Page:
For many, lard is an ancient food that is no longer eaten today. It wasn’t that long ago that lard was a staple in pretty much every kitchen. Today it is considered by the majority of people to be a very unhealthy, artery clogging, heart disease inducing, high cholesterol promoting food. What if I told you that all of that was not true, and that lard was actually very healthy?
Let me first say that the lard found in your grocery store that comes from pigs raised indoors and in confinement is not what you want to be eating. The lard you want to eat comes from pasture-raised pigs. Lard from pasture-raised pigs is the only lard that contains vitamin D. Yes, you read that right, vitamin D. In order for pigs to synthesize vitaminD in their fat, they must be exposed to sunlight. Pigs raised in buildings will not have vitamin D in their fat due to the lack of exposure to sunlight.
Lard is the second highest food source of vitamin D. The first is cod liver oil. Just 1 tablespoon of lard from pasture-raised pigs contains 1,000IU’s of vitamin D! Lard is also a good source of Omega 3.
I remember when I was pregnant with my youngest. My vitamin D was so low that my doctor put me on a supplement. I took that supplement every day and my levels never came up enough to make a difference. You want to know why? The reason is that Vitamin D is a fat soluble vitamin. You cannot absorb vitamin D without an accompanying intake of fat. This is why consuming lard is the ideal way to get vitamin D into our bodies. The vitamin is in a fat that our bodies knows how to use.
In order to get lard from pasture raised pigs, you should visit your local farmers’ market.
Some farmers sell rendered lard. If you can’t find a local farmer that does, you can easily render it yourself. It is so easy!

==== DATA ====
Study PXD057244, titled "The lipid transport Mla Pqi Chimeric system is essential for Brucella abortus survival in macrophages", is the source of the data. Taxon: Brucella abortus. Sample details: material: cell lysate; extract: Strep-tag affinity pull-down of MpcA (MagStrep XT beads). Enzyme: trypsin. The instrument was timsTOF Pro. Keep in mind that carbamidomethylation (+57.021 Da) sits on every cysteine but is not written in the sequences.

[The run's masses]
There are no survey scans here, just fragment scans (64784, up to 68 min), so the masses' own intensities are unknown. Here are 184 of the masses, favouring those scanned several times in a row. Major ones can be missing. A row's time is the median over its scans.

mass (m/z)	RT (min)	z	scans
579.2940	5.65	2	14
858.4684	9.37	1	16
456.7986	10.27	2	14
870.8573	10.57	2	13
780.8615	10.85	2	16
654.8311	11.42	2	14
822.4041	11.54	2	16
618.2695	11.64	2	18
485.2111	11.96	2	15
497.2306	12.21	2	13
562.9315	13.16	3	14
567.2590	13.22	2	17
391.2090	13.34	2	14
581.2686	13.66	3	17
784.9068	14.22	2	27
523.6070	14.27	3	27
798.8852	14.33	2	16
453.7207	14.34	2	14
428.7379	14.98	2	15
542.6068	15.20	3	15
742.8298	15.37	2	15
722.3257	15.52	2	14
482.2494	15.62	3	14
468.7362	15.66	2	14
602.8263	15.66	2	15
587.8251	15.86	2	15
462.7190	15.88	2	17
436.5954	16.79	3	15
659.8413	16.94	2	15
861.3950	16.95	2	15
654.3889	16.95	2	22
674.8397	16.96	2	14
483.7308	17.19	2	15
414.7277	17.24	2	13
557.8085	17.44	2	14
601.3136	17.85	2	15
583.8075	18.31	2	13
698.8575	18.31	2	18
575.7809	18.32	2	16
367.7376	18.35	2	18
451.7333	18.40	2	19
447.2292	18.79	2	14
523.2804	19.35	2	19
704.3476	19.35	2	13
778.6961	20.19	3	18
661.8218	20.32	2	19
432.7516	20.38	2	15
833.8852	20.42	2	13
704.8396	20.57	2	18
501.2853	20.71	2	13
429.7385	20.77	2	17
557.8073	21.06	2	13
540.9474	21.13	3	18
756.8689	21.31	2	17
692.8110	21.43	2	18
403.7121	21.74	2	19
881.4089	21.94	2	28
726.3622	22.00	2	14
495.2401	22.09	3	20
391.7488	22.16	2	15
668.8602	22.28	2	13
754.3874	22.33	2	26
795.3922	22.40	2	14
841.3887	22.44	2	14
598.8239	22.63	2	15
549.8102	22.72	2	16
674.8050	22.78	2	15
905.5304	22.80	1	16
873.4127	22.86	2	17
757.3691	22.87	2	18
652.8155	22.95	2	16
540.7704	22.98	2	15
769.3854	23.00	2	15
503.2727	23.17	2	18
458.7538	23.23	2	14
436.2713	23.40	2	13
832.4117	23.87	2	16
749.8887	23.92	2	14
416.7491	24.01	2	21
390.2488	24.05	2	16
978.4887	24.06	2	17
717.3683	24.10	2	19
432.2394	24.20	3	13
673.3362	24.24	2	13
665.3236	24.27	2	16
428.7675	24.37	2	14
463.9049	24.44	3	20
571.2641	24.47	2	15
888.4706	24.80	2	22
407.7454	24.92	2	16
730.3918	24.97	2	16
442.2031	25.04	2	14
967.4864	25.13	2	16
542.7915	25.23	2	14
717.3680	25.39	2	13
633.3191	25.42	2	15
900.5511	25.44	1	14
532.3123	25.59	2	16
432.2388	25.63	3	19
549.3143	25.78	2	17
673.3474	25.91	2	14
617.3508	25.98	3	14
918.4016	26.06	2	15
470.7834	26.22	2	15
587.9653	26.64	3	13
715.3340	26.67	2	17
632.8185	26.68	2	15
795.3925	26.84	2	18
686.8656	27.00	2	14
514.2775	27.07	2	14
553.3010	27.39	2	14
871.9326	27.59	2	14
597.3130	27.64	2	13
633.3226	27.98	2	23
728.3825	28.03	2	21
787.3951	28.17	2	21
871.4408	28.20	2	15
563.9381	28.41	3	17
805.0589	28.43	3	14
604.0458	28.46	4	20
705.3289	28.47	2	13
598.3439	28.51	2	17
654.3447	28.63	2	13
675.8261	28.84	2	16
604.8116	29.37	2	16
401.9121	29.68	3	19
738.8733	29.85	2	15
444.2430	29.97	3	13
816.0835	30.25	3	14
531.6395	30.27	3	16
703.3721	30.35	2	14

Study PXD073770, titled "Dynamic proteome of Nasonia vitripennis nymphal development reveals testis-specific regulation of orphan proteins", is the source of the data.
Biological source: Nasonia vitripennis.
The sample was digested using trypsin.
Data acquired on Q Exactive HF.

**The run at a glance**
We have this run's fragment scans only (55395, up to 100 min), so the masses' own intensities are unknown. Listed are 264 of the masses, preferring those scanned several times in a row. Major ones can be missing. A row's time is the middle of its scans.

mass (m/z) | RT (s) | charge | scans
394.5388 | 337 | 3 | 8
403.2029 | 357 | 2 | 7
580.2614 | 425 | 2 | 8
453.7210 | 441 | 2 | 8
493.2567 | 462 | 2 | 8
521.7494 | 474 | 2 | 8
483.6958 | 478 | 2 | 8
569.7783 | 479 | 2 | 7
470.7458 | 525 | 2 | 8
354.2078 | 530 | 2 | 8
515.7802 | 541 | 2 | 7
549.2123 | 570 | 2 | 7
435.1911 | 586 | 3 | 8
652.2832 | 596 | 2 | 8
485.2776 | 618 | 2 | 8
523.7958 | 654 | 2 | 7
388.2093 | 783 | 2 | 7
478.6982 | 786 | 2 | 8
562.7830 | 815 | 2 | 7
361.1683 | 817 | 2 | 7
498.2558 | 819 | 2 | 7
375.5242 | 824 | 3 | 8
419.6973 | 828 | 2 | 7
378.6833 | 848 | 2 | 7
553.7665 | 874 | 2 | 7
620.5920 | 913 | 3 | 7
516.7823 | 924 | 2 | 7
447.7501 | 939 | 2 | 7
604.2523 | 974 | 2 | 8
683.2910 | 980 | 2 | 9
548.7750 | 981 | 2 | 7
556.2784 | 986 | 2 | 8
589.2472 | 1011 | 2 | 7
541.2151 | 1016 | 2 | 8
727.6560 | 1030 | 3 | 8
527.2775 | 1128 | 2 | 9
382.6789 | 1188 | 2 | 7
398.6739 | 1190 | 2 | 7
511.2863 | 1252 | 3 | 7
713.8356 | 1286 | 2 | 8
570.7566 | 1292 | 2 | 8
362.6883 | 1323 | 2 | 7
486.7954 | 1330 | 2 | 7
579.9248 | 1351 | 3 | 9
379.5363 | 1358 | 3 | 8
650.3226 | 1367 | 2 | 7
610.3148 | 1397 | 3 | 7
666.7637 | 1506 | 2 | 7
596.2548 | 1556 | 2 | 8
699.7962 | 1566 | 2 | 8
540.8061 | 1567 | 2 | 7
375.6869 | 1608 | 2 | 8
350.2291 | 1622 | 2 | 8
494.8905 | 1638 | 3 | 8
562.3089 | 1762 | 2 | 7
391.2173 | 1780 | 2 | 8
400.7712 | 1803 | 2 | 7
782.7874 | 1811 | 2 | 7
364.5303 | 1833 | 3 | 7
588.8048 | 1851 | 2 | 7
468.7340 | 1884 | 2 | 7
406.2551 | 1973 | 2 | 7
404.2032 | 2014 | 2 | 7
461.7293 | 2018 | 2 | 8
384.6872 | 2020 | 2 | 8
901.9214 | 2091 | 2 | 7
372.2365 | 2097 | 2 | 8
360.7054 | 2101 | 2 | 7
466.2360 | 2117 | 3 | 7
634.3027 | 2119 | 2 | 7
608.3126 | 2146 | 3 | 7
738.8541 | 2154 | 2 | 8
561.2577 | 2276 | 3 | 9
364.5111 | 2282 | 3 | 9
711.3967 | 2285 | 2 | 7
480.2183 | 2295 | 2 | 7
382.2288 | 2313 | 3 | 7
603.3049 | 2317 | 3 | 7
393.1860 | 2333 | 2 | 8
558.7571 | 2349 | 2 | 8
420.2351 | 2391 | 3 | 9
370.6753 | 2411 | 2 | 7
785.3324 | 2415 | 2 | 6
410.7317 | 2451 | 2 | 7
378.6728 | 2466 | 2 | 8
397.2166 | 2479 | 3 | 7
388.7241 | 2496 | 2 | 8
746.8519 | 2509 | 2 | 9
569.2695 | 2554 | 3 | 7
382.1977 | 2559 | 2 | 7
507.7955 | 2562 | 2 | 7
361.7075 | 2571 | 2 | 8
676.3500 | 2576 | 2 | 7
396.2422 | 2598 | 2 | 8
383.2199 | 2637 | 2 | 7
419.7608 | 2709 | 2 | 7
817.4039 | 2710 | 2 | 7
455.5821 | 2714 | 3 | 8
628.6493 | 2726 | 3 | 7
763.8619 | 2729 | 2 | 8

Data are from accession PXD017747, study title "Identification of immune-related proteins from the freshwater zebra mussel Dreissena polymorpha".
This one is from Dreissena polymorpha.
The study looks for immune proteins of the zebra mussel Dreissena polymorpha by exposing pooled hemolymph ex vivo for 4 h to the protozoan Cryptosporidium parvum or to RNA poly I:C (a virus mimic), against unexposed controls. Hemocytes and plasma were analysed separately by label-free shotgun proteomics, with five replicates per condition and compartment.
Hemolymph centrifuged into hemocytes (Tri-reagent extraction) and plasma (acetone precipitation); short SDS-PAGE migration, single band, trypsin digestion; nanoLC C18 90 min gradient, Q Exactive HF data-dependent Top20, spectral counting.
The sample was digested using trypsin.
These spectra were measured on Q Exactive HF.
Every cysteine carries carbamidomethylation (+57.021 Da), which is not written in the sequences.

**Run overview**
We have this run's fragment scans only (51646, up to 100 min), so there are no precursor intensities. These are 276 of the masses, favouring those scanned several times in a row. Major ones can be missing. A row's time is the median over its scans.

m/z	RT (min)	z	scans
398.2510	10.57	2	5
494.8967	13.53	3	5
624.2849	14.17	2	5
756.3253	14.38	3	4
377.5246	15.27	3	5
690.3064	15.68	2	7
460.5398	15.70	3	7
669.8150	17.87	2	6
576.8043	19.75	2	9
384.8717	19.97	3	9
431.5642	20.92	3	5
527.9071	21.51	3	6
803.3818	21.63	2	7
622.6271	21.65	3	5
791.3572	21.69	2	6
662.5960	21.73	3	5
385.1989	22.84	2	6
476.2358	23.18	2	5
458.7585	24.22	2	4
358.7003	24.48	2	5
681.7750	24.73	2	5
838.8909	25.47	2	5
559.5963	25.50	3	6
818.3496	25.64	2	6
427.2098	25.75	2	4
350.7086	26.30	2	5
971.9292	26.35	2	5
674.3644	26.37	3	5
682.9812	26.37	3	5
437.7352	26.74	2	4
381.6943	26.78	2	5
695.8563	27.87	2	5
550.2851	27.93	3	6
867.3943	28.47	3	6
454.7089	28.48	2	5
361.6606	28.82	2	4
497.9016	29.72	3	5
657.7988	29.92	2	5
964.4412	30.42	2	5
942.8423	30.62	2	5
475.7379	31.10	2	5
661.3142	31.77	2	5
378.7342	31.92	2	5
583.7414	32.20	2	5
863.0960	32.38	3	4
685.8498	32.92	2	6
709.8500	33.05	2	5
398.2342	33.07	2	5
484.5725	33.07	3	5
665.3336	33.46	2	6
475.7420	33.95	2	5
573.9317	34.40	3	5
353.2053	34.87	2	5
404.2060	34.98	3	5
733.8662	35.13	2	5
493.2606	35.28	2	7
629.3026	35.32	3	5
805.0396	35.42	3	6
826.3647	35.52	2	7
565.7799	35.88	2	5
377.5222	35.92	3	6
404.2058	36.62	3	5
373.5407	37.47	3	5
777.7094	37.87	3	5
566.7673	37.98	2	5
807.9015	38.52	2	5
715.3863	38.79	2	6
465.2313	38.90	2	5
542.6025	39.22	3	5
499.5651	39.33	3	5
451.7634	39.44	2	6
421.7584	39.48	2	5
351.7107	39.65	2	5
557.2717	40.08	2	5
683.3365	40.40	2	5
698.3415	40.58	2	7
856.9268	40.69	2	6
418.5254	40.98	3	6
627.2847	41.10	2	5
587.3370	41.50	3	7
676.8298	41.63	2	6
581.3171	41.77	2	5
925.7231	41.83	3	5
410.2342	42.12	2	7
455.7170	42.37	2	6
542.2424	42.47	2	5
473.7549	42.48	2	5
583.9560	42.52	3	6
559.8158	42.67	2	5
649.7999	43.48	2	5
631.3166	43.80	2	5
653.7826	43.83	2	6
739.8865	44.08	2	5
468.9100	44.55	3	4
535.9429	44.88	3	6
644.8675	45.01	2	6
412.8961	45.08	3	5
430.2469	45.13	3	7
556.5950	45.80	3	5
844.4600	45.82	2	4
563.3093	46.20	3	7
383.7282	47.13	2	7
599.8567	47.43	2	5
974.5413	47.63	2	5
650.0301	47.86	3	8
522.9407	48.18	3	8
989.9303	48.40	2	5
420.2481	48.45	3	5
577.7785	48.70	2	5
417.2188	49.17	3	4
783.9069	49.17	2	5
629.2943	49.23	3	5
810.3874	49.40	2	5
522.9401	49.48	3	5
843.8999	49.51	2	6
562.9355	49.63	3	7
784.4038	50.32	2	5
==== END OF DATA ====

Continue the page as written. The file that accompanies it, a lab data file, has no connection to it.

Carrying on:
There are two main sources that are used from pigs to produce lard. One is fat back and the other is leaf fat. Lard rendered from fat back will have a slightly stronger taste than leaf lard. I use lard from fat back for stir frying vegetables, frying potatoes, cooking eggs, etc. I save my leaf lard for things like pie crusts and biscuits since it has a mild taste that pastry chefs love.
Fat back is usually sold in blocks that look like this…
Leaf fat looks like this…
You can render lard in a crockpot. All you have to do is thaw your fat (if it is frozen) and cut it into small pieces. You want the pieces to be the same size as much as possible. Oh, and if your fat back still has the skin attached, you will want to cut that off before rendering.
Add 1/4 cup of water to your crockpot and turn heat to low. The water will keep the fat from sticking and bring and will eventually evaporate. Add the pieces of fat to the crockpot.
Make sure to leave the lid off and keep the heat on low. I give the fat a stir every hour or so as it melts. Eventually the pieces of fat will melt. The time it takes to render the lard depends on how much fat you are melting. I usually render lard on a day that I don’t have to go anywhere.
Let the fat melt until all that is left are small brown pieces floating on top. These are known as the cracklings. Line a bowl with cheesecloth and ladle the fat into the cloth. The cheesecloth will allow the melted lard to flow through and catch the cracklings. Don’t throw these away! Instead fry them in a pan with a little salt for a yummy snack.
You will end up with lard that looks like this.
I use my canning funnel to put the hot lard into mason jars.
Once your lard cools, you should end up with beautiful, white lard.
My crockpot can hold ten pounds of fat. This typically gives me two quarts worth of lard. I usually store my lard in the refrigerator, which will last at least one year. You can store it on the counter at room temperature for 3-6 months. I would just make sure to check how it smells. You will know if your lard has gone bad because it will have a bad odor.
And just in case you are wondering, my husband and I just had our yearly physicals. My vitamin D was 41.4 and my husband’s was 50.7. The level that doctors want to see is anything from 30 and up. Of course our doctor was speechless when I told him that we take no supplements, and that our vitamin D comes from lard and the sun. He was also shocked at our excellent cholesterol levels. I guess we a living proof that lard can be very healthy.